Agnes Moorehead describes her beliefs in the efficacy of prayer, the joy of self-improvement, the necessity of truth, the challenges of an acting career, and the responsibility of an individual to live an honest life. Audio also contains advertisement for "This I Believe" book.
Chester Bowles, Ambassador to India and Nepal and former Governor of Connecticut, describes his belief that an adequate response to the threat of the nuclear age will require cooperation from all sectors of humanity, and that the issue of world poverty must be addressed. Audio also contains advertisement for "This I Believe" book.
Henry Cowell describes his belief in music as a medium through which a composer may communicate a humanizing philosophy to others, and states his beliefs in the Golden Rule, equality, indvidualism, freedom, and the responsibility to behave ethically in exchange for participation in society. Contains a short advertisement for This I Believe book (this essay included in the book).
Edith Evans describes how she believes that good is stronger than evil, that following Christ's command to love God and one's neighbors will bring about a better world, and that fear of war and social chaos can be answered by relying on the power of good to overcome.
51. A Friend Fights
Paul Douglas, U.S. Senator (Illinois) and Professor of Industrial Relations at the University of Chicago, describes his belief that he must work towards achieving a "fellowship of friends," spreading love and good-will in his community and the world, but that armed restistance to groups such as the Nazis and Communists is justified. Audio also contains advertisement for "This I Believe" book.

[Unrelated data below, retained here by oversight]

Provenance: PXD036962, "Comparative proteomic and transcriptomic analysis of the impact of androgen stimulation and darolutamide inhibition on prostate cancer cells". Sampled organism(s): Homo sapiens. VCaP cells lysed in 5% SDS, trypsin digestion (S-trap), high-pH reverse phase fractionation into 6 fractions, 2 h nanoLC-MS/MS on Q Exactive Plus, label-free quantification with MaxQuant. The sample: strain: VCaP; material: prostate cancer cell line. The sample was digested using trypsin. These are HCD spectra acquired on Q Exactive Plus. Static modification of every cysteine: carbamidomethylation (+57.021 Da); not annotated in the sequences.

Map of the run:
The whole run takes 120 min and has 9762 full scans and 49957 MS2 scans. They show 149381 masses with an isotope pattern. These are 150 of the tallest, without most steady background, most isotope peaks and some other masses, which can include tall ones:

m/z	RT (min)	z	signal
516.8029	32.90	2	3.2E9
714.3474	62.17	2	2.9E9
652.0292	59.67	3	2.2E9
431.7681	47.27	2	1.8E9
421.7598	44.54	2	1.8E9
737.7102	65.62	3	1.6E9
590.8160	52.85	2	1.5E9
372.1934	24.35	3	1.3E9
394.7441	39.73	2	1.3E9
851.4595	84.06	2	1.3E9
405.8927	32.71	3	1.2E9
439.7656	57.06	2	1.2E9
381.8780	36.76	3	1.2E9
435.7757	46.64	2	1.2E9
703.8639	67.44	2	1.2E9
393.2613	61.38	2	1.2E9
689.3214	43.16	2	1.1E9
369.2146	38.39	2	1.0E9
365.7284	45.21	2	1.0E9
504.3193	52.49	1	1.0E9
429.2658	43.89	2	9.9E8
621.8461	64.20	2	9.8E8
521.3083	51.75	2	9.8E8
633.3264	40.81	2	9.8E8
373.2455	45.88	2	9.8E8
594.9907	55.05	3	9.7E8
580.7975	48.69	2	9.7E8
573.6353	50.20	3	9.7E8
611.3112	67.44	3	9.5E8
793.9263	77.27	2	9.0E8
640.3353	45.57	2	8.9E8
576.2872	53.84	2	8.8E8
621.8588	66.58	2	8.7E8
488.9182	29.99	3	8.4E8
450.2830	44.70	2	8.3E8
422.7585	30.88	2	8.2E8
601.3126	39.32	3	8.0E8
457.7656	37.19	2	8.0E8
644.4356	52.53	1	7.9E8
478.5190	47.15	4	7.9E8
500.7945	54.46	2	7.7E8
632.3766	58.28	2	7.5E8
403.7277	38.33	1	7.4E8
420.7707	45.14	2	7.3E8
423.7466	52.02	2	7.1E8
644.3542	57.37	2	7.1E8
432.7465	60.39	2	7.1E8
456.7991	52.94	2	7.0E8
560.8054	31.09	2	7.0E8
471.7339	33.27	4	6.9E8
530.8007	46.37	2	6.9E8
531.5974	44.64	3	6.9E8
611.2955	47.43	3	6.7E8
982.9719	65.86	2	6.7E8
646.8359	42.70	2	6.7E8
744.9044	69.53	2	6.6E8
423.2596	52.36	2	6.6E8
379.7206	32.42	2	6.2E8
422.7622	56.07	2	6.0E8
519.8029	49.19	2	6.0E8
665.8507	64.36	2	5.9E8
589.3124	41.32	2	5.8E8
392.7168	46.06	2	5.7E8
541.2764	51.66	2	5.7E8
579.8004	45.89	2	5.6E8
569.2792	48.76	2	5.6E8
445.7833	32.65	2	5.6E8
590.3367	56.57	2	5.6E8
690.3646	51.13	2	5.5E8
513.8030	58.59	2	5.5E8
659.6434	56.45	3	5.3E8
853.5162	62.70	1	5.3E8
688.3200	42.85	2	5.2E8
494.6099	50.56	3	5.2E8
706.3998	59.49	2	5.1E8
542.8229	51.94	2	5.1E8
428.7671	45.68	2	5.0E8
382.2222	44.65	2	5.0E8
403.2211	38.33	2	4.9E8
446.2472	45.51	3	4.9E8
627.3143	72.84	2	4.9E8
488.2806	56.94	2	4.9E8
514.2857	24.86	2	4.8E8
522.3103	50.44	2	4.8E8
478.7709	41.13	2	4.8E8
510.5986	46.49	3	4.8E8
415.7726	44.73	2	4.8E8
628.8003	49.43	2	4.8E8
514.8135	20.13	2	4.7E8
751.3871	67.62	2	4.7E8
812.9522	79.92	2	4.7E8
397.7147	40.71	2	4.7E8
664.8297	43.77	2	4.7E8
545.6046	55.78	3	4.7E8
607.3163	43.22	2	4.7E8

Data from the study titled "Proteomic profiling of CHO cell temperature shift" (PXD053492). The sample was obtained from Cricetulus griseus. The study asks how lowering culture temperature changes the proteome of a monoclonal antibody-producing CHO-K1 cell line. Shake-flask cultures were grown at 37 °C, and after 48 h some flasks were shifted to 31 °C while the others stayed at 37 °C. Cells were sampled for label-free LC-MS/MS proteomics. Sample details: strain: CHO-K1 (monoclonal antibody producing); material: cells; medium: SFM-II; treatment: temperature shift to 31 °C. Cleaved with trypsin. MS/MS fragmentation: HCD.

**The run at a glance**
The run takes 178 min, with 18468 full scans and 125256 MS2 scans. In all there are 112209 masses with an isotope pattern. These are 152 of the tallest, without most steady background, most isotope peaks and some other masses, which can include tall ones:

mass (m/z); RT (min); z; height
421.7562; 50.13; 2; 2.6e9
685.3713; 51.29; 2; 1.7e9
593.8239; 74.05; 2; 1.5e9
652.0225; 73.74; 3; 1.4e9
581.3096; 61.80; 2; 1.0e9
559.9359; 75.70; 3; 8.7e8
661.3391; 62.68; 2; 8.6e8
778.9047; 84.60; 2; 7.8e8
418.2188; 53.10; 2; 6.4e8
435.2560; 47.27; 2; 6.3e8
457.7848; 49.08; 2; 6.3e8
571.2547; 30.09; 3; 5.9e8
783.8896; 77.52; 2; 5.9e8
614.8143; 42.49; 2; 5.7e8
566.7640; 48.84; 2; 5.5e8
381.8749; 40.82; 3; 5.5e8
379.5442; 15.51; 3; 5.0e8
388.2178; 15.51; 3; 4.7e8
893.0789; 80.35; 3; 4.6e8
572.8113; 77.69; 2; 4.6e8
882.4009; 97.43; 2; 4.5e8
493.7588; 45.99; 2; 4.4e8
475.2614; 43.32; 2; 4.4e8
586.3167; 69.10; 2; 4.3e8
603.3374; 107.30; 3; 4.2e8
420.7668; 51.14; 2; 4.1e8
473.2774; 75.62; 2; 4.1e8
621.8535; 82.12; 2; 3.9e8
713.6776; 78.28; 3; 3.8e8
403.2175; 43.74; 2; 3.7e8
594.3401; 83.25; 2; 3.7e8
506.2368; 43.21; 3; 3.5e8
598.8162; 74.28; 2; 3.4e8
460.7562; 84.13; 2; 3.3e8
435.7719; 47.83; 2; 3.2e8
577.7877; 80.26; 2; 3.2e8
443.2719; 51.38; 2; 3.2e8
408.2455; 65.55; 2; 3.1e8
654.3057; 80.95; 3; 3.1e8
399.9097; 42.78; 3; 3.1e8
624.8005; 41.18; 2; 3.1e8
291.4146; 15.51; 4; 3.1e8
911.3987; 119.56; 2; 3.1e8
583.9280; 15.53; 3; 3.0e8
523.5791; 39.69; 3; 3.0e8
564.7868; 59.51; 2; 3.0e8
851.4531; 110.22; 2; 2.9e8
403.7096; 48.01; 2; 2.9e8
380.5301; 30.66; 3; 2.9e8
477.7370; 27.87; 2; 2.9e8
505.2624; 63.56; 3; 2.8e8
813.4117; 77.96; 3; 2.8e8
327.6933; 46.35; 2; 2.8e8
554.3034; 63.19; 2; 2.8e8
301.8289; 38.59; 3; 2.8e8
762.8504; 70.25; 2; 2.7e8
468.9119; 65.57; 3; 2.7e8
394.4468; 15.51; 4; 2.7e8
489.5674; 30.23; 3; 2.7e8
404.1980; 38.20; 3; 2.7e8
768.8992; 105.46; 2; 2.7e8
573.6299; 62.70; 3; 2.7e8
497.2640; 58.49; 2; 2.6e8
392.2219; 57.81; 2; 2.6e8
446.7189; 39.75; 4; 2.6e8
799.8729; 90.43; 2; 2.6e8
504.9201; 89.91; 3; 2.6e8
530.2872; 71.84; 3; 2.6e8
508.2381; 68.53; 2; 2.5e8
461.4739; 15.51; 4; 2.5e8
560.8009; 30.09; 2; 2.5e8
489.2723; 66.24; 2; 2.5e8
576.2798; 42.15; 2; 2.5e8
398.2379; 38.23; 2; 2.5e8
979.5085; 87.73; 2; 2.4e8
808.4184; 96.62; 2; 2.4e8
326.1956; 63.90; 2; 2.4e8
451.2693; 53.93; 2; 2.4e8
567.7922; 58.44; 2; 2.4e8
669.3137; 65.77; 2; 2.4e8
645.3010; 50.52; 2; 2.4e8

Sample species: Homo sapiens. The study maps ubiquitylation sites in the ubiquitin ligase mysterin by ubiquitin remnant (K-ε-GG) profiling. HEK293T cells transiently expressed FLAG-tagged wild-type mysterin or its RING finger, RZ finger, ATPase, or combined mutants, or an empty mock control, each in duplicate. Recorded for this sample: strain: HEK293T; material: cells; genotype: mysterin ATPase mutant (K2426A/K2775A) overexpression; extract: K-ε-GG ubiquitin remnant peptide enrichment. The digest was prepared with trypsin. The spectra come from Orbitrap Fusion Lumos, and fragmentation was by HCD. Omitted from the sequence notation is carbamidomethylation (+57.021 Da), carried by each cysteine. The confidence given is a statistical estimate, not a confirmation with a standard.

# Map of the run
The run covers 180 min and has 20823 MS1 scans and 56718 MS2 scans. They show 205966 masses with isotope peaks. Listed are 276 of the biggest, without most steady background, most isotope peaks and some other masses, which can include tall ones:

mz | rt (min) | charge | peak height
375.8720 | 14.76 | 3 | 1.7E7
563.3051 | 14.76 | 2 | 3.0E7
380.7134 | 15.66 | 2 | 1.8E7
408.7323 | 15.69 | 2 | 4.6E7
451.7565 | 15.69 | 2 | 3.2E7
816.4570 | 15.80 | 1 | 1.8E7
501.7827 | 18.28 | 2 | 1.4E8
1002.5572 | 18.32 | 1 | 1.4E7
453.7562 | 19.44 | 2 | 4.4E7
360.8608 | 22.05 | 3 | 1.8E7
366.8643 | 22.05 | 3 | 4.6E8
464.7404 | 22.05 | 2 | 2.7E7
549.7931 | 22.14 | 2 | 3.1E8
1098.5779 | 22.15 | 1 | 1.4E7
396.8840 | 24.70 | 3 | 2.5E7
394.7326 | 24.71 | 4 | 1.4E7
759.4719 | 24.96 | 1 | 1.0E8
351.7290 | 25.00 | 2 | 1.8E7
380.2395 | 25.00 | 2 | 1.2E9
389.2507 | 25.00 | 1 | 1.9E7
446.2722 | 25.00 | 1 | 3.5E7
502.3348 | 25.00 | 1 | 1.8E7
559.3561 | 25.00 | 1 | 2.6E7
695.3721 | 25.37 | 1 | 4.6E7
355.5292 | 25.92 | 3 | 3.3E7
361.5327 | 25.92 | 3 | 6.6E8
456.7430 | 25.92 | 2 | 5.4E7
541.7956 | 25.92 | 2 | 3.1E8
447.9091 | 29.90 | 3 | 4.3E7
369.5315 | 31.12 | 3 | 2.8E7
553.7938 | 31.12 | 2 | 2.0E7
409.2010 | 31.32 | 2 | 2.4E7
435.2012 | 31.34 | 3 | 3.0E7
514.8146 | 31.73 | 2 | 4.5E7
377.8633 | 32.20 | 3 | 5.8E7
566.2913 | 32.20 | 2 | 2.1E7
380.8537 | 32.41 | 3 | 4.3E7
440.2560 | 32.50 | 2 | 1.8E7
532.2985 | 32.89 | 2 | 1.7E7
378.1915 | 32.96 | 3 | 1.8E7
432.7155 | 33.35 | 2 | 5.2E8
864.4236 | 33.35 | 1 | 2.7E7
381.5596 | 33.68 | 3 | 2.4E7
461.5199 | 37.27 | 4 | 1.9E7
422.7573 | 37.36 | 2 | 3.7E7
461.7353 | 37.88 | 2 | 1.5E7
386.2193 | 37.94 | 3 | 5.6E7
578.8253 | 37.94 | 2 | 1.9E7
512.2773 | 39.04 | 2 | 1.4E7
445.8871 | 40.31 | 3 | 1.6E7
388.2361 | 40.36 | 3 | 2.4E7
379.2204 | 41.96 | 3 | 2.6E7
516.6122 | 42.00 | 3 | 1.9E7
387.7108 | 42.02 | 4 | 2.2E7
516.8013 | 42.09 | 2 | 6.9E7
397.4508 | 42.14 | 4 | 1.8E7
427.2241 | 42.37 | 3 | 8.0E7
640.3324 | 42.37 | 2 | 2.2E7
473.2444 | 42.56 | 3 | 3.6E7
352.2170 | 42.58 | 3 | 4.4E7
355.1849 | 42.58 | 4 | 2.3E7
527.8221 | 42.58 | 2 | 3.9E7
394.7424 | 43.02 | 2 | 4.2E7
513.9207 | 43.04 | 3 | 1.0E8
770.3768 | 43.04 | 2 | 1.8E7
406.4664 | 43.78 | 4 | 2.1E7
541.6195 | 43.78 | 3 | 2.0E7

52. The Chase
Arthur Connell, National Commander of the American Legion, describes his belief that every human being has a purpose from God and the potential to do good, and that every circumstance happens for a reason, even the death of his only daughter. Audio also contains advertisement for "This I Believe" book.
Florence Allen, Circuit Judge of the United States Court of Appeals for the Sixth Circuit, explains her worry over the "deterioration of the human spirit" and her belief that faith and intelligence and the fair application of law may restore the human spirit and through law create a peacful planet. Audio includes an advertisement for "This I Believe" book.
Arthur Deakin, General Secretary of the Transport and General Workers' Union, states his beliefs both in an individual's responsibility to serve others and in the individual's right to freedom of conscience and expression. Audio also contains advertisement for "This I Believe" book.
55. This I Believe
Raymond Allen, Chancellor of UCLA, describes the impact his family had on teaching him responsibility and other beliefs such as the necessity of family and describes the beliefs he holds close, such as the importance of kindness,the perfectabiloity of man, the need for faith and freedom to worship, and the value of creativity. This essay also contains an advertisement for a This I Believe LP album.
56. This I Believe
Phyllis Parker is reminded of a saying she was fond of as a child, "love conquers all" and describes the good and sometimes bad results that have come of love. She also compares love to electricity, a flow of energy, and says that if we could all harness love and direct it wisely the world could be a much better place without prejudice. In addition, this essay contains an advertisement for a This I Believe LP album.
57. This I Believe